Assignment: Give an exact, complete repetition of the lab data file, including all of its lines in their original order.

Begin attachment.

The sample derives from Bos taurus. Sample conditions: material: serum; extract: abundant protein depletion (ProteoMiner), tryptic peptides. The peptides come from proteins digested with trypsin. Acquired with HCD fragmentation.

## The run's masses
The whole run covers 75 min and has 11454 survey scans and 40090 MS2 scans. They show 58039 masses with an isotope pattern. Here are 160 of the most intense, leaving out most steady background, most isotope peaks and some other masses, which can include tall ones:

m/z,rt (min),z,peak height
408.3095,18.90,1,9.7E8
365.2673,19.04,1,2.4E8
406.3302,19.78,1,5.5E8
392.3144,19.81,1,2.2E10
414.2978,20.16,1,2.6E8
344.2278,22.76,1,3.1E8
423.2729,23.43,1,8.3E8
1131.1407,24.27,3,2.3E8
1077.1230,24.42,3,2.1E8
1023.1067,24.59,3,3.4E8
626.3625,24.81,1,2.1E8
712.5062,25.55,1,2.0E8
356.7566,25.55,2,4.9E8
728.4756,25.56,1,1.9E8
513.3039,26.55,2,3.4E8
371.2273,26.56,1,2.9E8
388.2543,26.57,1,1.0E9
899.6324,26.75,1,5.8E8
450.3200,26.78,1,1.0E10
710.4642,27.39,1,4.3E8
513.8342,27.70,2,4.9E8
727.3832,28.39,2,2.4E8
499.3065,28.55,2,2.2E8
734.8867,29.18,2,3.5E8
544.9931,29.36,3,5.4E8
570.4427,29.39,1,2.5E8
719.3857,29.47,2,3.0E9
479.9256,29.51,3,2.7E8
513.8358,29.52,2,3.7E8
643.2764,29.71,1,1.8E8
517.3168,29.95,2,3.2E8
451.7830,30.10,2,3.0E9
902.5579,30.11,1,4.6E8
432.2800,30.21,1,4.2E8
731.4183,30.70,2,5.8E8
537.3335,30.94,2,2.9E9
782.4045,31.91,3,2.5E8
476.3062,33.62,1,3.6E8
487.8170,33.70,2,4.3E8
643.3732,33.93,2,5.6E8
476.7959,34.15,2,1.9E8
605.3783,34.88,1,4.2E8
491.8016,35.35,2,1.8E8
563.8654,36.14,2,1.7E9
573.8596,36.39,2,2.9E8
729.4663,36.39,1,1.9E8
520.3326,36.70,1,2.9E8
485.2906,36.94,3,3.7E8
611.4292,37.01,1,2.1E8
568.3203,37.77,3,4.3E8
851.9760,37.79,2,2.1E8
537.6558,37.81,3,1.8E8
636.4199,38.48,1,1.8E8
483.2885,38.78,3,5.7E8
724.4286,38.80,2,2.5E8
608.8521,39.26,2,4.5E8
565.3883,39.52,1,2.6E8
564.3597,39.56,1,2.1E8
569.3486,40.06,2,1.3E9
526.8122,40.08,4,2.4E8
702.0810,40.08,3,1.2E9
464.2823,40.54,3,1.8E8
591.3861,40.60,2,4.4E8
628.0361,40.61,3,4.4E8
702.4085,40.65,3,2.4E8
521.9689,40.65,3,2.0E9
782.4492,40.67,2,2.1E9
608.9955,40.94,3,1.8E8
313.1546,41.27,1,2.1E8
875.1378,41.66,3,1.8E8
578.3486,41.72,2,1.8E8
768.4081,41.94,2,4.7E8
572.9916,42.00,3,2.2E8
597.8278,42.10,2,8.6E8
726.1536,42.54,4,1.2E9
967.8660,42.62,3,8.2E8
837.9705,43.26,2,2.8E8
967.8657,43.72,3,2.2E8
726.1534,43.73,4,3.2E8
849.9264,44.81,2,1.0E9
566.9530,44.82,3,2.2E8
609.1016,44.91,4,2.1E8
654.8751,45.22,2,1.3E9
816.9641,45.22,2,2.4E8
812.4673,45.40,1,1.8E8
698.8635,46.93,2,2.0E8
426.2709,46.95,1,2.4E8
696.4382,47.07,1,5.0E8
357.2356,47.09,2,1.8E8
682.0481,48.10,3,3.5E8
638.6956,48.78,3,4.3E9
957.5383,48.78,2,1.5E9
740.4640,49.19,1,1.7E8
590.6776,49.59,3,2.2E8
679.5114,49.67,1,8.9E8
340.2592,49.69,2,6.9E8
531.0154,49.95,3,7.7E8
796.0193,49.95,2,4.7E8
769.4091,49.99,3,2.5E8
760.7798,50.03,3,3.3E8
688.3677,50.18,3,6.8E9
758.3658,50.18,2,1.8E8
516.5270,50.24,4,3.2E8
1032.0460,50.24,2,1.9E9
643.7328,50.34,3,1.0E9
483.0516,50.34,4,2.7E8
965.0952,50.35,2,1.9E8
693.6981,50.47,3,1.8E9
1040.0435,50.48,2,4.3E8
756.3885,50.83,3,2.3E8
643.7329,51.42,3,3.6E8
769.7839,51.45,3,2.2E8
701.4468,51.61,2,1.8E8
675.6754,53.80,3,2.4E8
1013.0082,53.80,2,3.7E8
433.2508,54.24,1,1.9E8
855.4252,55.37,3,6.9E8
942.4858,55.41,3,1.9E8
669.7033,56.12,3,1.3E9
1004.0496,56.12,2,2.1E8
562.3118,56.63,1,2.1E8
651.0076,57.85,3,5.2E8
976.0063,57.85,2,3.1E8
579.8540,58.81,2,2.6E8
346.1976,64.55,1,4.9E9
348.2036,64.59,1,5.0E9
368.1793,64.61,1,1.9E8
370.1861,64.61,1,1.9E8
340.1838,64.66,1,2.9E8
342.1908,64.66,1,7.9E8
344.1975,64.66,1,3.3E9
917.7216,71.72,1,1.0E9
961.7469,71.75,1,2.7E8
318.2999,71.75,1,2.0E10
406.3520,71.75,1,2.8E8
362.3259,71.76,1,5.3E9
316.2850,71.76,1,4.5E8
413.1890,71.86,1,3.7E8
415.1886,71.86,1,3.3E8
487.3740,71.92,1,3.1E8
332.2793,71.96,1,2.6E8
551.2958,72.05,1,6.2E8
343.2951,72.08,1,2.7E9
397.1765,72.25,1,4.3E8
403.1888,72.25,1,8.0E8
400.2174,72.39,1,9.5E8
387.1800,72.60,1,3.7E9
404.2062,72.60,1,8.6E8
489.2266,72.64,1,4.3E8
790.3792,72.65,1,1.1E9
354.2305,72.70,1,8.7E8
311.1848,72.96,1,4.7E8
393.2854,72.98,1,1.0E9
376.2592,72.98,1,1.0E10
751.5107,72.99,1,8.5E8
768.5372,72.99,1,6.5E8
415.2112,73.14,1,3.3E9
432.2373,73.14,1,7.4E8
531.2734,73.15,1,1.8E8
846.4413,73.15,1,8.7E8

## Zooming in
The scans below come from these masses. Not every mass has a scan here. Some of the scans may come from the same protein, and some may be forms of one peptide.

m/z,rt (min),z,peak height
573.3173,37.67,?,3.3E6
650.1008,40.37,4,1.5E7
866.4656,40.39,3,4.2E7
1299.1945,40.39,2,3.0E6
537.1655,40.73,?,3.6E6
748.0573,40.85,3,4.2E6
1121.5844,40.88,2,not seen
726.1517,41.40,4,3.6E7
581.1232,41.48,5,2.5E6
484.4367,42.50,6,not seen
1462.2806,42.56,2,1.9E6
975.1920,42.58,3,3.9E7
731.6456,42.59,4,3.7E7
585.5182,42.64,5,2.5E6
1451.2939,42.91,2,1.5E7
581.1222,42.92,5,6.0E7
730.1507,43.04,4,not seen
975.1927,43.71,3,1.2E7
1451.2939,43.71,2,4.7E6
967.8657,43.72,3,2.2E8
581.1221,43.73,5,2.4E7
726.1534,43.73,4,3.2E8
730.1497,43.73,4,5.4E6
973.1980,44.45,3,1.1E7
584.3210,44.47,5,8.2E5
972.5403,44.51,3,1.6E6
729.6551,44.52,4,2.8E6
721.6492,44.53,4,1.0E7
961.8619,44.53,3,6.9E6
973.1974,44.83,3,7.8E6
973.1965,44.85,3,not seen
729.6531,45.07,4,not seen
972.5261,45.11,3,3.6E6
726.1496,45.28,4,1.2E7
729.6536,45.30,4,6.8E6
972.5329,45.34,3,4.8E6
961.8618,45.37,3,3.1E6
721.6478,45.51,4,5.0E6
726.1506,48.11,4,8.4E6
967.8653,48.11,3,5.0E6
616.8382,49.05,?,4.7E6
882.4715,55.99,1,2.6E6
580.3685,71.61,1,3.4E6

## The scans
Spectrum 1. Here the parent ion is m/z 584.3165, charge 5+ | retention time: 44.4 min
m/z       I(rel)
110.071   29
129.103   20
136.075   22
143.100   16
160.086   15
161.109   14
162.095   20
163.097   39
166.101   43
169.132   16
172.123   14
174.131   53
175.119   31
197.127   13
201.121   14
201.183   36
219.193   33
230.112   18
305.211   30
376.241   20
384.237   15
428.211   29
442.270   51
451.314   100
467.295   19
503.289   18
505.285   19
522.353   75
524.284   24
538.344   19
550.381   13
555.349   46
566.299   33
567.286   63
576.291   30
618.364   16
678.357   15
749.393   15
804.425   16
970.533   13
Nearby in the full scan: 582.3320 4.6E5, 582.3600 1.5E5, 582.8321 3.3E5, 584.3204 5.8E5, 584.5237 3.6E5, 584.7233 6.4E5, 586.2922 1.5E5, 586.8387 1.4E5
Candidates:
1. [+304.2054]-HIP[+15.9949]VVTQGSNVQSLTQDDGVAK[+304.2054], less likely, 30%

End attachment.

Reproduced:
The sample derives from Bos taurus. Sample conditions: material: serum; extract: abundant protein depletion (ProteoMiner), tryptic peptides. The peptides come from proteins digested with trypsin. Acquired with HCD fragmentation.

## The run's masses
The whole run covers 75 min and has 11454 survey scans and 40090 MS2 scans. They show 58039 masses with an isotope pattern. Here are 160 of the most intense, leaving out most steady background, most isotope peaks and some other masses, which can include tall ones:

m/z,rt (min),z,peak height
408.3095,18.90,1,9.7E8
365.2673,19.04,1,2.4E8
406.3302,19.78,1,5.5E8
392.3144,19.81,1,2.2E10
414.2978,20.16,1,2.6E8
344.2278,22.76,1,3.1E8
423.2729,23.43,1,8.3E8
1131.1407,24.27,3,2.3E8
1077.1230,24.42,3,2.1E8
1023.1067,24.59,3,3.4E8
626.3625,24.81,1,2.1E8
712.5062,25.55,1,2.0E8
356.7566,25.55,2,4.9E8
728.4756,25.56,1,1.9E8
513.3039,26.55,2,3.4E8
371.2273,26.56,1,2.9E8
388.2543,26.57,1,1.0E9
899.6324,26.75,1,5.8E8
450.3200,26.78,1,1.0E10
710.4642,27.39,1,4.3E8
513.8342,27.70,2,4.9E8
727.3832,28.39,2,2.4E8
499.3065,28.55,2,2.2E8
734.8867,29.18,2,3.5E8
544.9931,29.36,3,5.4E8
570.4427,29.39,1,2.5E8
719.3857,29.47,2,3.0E9
479.9256,29.51,3,2.7E8
513.8358,29.52,2,3.7E8
643.2764,29.71,1,1.8E8
517.3168,29.95,2,3.2E8
451.7830,30.10,2,3.0E9
902.5579,30.11,1,4.6E8
432.2800,30.21,1,4.2E8
731.4183,30.70,2,5.8E8
537.3335,30.94,2,2.9E9
782.4045,31.91,3,2.5E8
476.3062,33.62,1,3.6E8
487.8170,33.70,2,4.3E8
643.3732,33.93,2,5.6E8
476.7959,34.15,2,1.9E8
605.3783,34.88,1,4.2E8
491.8016,35.35,2,1.8E8
563.8654,36.14,2,1.7E9
573.8596,36.39,2,2.9E8
729.4663,36.39,1,1.9E8
520.3326,36.70,1,2.9E8
485.2906,36.94,3,3.7E8
611.4292,37.01,1,2.1E8
568.3203,37.77,3,4.3E8
851.9760,37.79,2,2.1E8
537.6558,37.81,3,1.8E8
636.4199,38.48,1,1.8E8
483.2885,38.78,3,5.7E8
724.4286,38.80,2,2.5E8
608.8521,39.26,2,4.5E8
565.3883,39.52,1,2.6E8
564.3597,39.56,1,2.1E8
569.3486,40.06,2,1.3E9
526.8122,40.08,4,2.4E8
702.0810,40.08,3,1.2E9
464.2823,40.54,3,1.8E8
591.3861,40.60,2,4.4E8
628.0361,40.61,3,4.4E8
702.4085,40.65,3,2.4E8
521.9689,40.65,3,2.0E9
782.4492,40.67,2,2.1E9
608.9955,40.94,3,1.8E8
313.1546,41.27,1,2.1E8
875.1378,41.66,3,1.8E8
578.3486,41.72,2,1.8E8
768.4081,41.94,2,4.7E8
572.9916,42.00,3,2.2E8
597.8278,42.10,2,8.6E8
726.1536,42.54,4,1.2E9
967.8660,42.62,3,8.2E8
837.9705,43.26,2,2.8E8
967.8657,43.72,3,2.2E8
726.1534,43.73,4,3.2E8
849.9264,44.81,2,1.0E9
566.9530,44.82,3,2.2E8
609.1016,44.91,4,2.1E8
654.8751,45.22,2,1.3E9
816.9641,45.22,2,2.4E8
812.4673,45.40,1,1.8E8
698.8635,46.93,2,2.0E8
426.2709,46.95,1,2.4E8
696.4382,47.07,1,5.0E8
357.2356,47.09,2,1.8E8
682.0481,48.10,3,3.5E8
638.6956,48.78,3,4.3E9
957.5383,48.78,2,1.5E9
740.4640,49.19,1,1.7E8
590.6776,49.59,3,2.2E8
679.5114,49.67,1,8.9E8
340.2592,49.69,2,6.9E8
531.0154,49.95,3,7.7E8
796.0193,49.95,2,4.7E8
769.4091,49.99,3,2.5E8
760.7798,50.03,3,3.3E8
688.3677,50.18,3,6.8E9
758.3658,50.18,2,1.8E8
516.5270,50.24,4,3.2E8
1032.0460,50.24,2,1.9E9
643.7328,50.34,3,1.0E9
483.0516,50.34,4,2.7E8
965.0952,50.35,2,1.9E8
693.6981,50.47,3,1.8E9
1040.0435,50.48,2,4.3E8
756.3885,50.83,3,2.3E8
643.7329,51.42,3,3.6E8
769.7839,51.45,3,2.2E8
701.4468,51.61,2,1.8E8
675.6754,53.80,3,2.4E8
1013.0082,53.80,2,3.7E8
433.2508,54.24,1,1.9E8
855.4252,55.37,3,6.9E8
942.4858,55.41,3,1.9E8
669.7033,56.12,3,1.3E9
1004.0496,56.12,2,2.1E8
562.3118,56.63,1,2.1E8
651.0076,57.85,3,5.2E8
976.0063,57.85,2,3.1E8
579.8540,58.81,2,2.6E8
346.1976,64.55,1,4.9E9
348.2036,64.59,1,5.0E9
368.1793,64.61,1,1.9E8
370.1861,64.61,1,1.9E8
340.1838,64.66,1,2.9E8
342.1908,64.66,1,7.9E8
344.1975,64.66,1,3.3E9
917.7216,71.72,1,1.0E9
961.7469,71.75,1,2.7E8
318.2999,71.75,1,2.0E10
406.3520,71.75,1,2.8E8
362.3259,71.76,1,5.3E9
316.2850,71.76,1,4.5E8
413.1890,71.86,1,3.7E8
415.1886,71.86,1,3.3E8
487.3740,71.92,1,3.1E8
332.2793,71.96,1,2.6E8
551.2958,72.05,1,6.2E8
343.2951,72.08,1,2.7E9
397.1765,72.25,1,4.3E8
403.1888,72.25,1,8.0E8
400.2174,72.39,1,9.5E8
387.1800,72.60,1,3.7E9
404.2062,72.60,1,8.6E8
489.2266,72.64,1,4.3E8
790.3792,72.65,1,1.1E9
354.2305,72.70,1,8.7E8
311.1848,72.96,1,4.7E8
393.2854,72.98,1,1.0E9
376.2592,72.98,1,1.0E10
751.5107,72.99,1,8.5E8
768.5372,72.99,1,6.5E8
415.2112,73.14,1,3.3E9
432.2373,73.14,1,7.4E8
531.2734,73.15,1,1.8E8
846.4413,73.15,1,8.7E8

## Zooming in
The scans below come from these masses. Not every mass has a scan here. Some of the scans may come from the same protein, and some may be forms of one peptide.

m/z,rt (min),z,peak height
573.3173,37.67,?,3.3E6
650.1008,40.37,4,1.5E7
866.4656,40.39,3,4.2E7
1299.1945,40.39,2,3.0E6
537.1655,40.73,?,3.6E6
748.0573,40.85,3,4.2E6
1121.5844,40.88,2,not seen
726.1517,41.40,4,3.6E7
581.1232,41.48,5,2.5E6
484.4367,42.50,6,not seen
1462.2806,42.56,2,1.9E6
975.1920,42.58,3,3.9E7
731.6456,42.59,4,3.7E7
585.5182,42.64,5,2.5E6
1451.2939,42.91,2,1.5E7
581.1222,42.92,5,6.0E7
730.1507,43.04,4,not seen
975.1927,43.71,3,1.2E7
1451.2939,43.71,2,4.7E6
967.8657,43.72,3,2.2E8
581.1221,43.73,5,2.4E7
726.1534,43.73,4,3.2E8
730.1497,43.73,4,5.4E6
973.1980,44.45,3,1.1E7
584.3210,44.47,5,8.2E5
972.5403,44.51,3,1.6E6
729.6551,44.52,4,2.8E6
721.6492,44.53,4,1.0E7
961.8619,44.53,3,6.9E6
973.1974,44.83,3,7.8E6
973.1965,44.85,3,not seen
729.6531,45.07,4,not seen
972.5261,45.11,3,3.6E6
726.1496,45.28,4,1.2E7
729.6536,45.30,4,6.8E6
972.5329,45.34,3,4.8E6
961.8618,45.37,3,3.1E6
721.6478,45.51,4,5.0E6
726.1506,48.11,4,8.4E6
967.8653,48.11,3,5.0E6
616.8382,49.05,?,4.7E6
882.4715,55.99,1,2.6E6
580.3685,71.61,1,3.4E6

## The scans
Spectrum 1. Here the parent ion is m/z 584.3165, charge 5+ | retention time: 44.4 min
m/z       I(rel)
110.071   29
129.103   20
136.075   22
143.100   16
160.086   15
161.109   14
162.095   20
163.097   39
166.101   43
169.132   16
172.123   14
174.131   53
175.119   31
197.127   13
201.121   14
201.183   36
219.193   33
230.112   18
305.211   30
376.241   20
384.237   15
428.211   29
442.270   51
451.314   100
467.295   19
503.289   18
505.285   19
522.353   75
524.284   24
538.344   19
550.381   13
555.349   46
566.299   33
567.286   63
576.291   30
618.364   16
678.357   15
749.393   15
804.425   16
970.533   13
Nearby in the full scan: 582.3320 4.6E5, 582.3600 1.5E5, 582.8321 3.3E5, 584.3204 5.8E5, 584.5237 3.6E5, 584.7233 6.4E5, 586.2922 1.5E5, 586.8387 1.4E5
Candidates:
1. [+304.2054]-HIP[+15.9949]VVTQGSNVQSLTQDDGVAK[+304.2054], less likely, 30%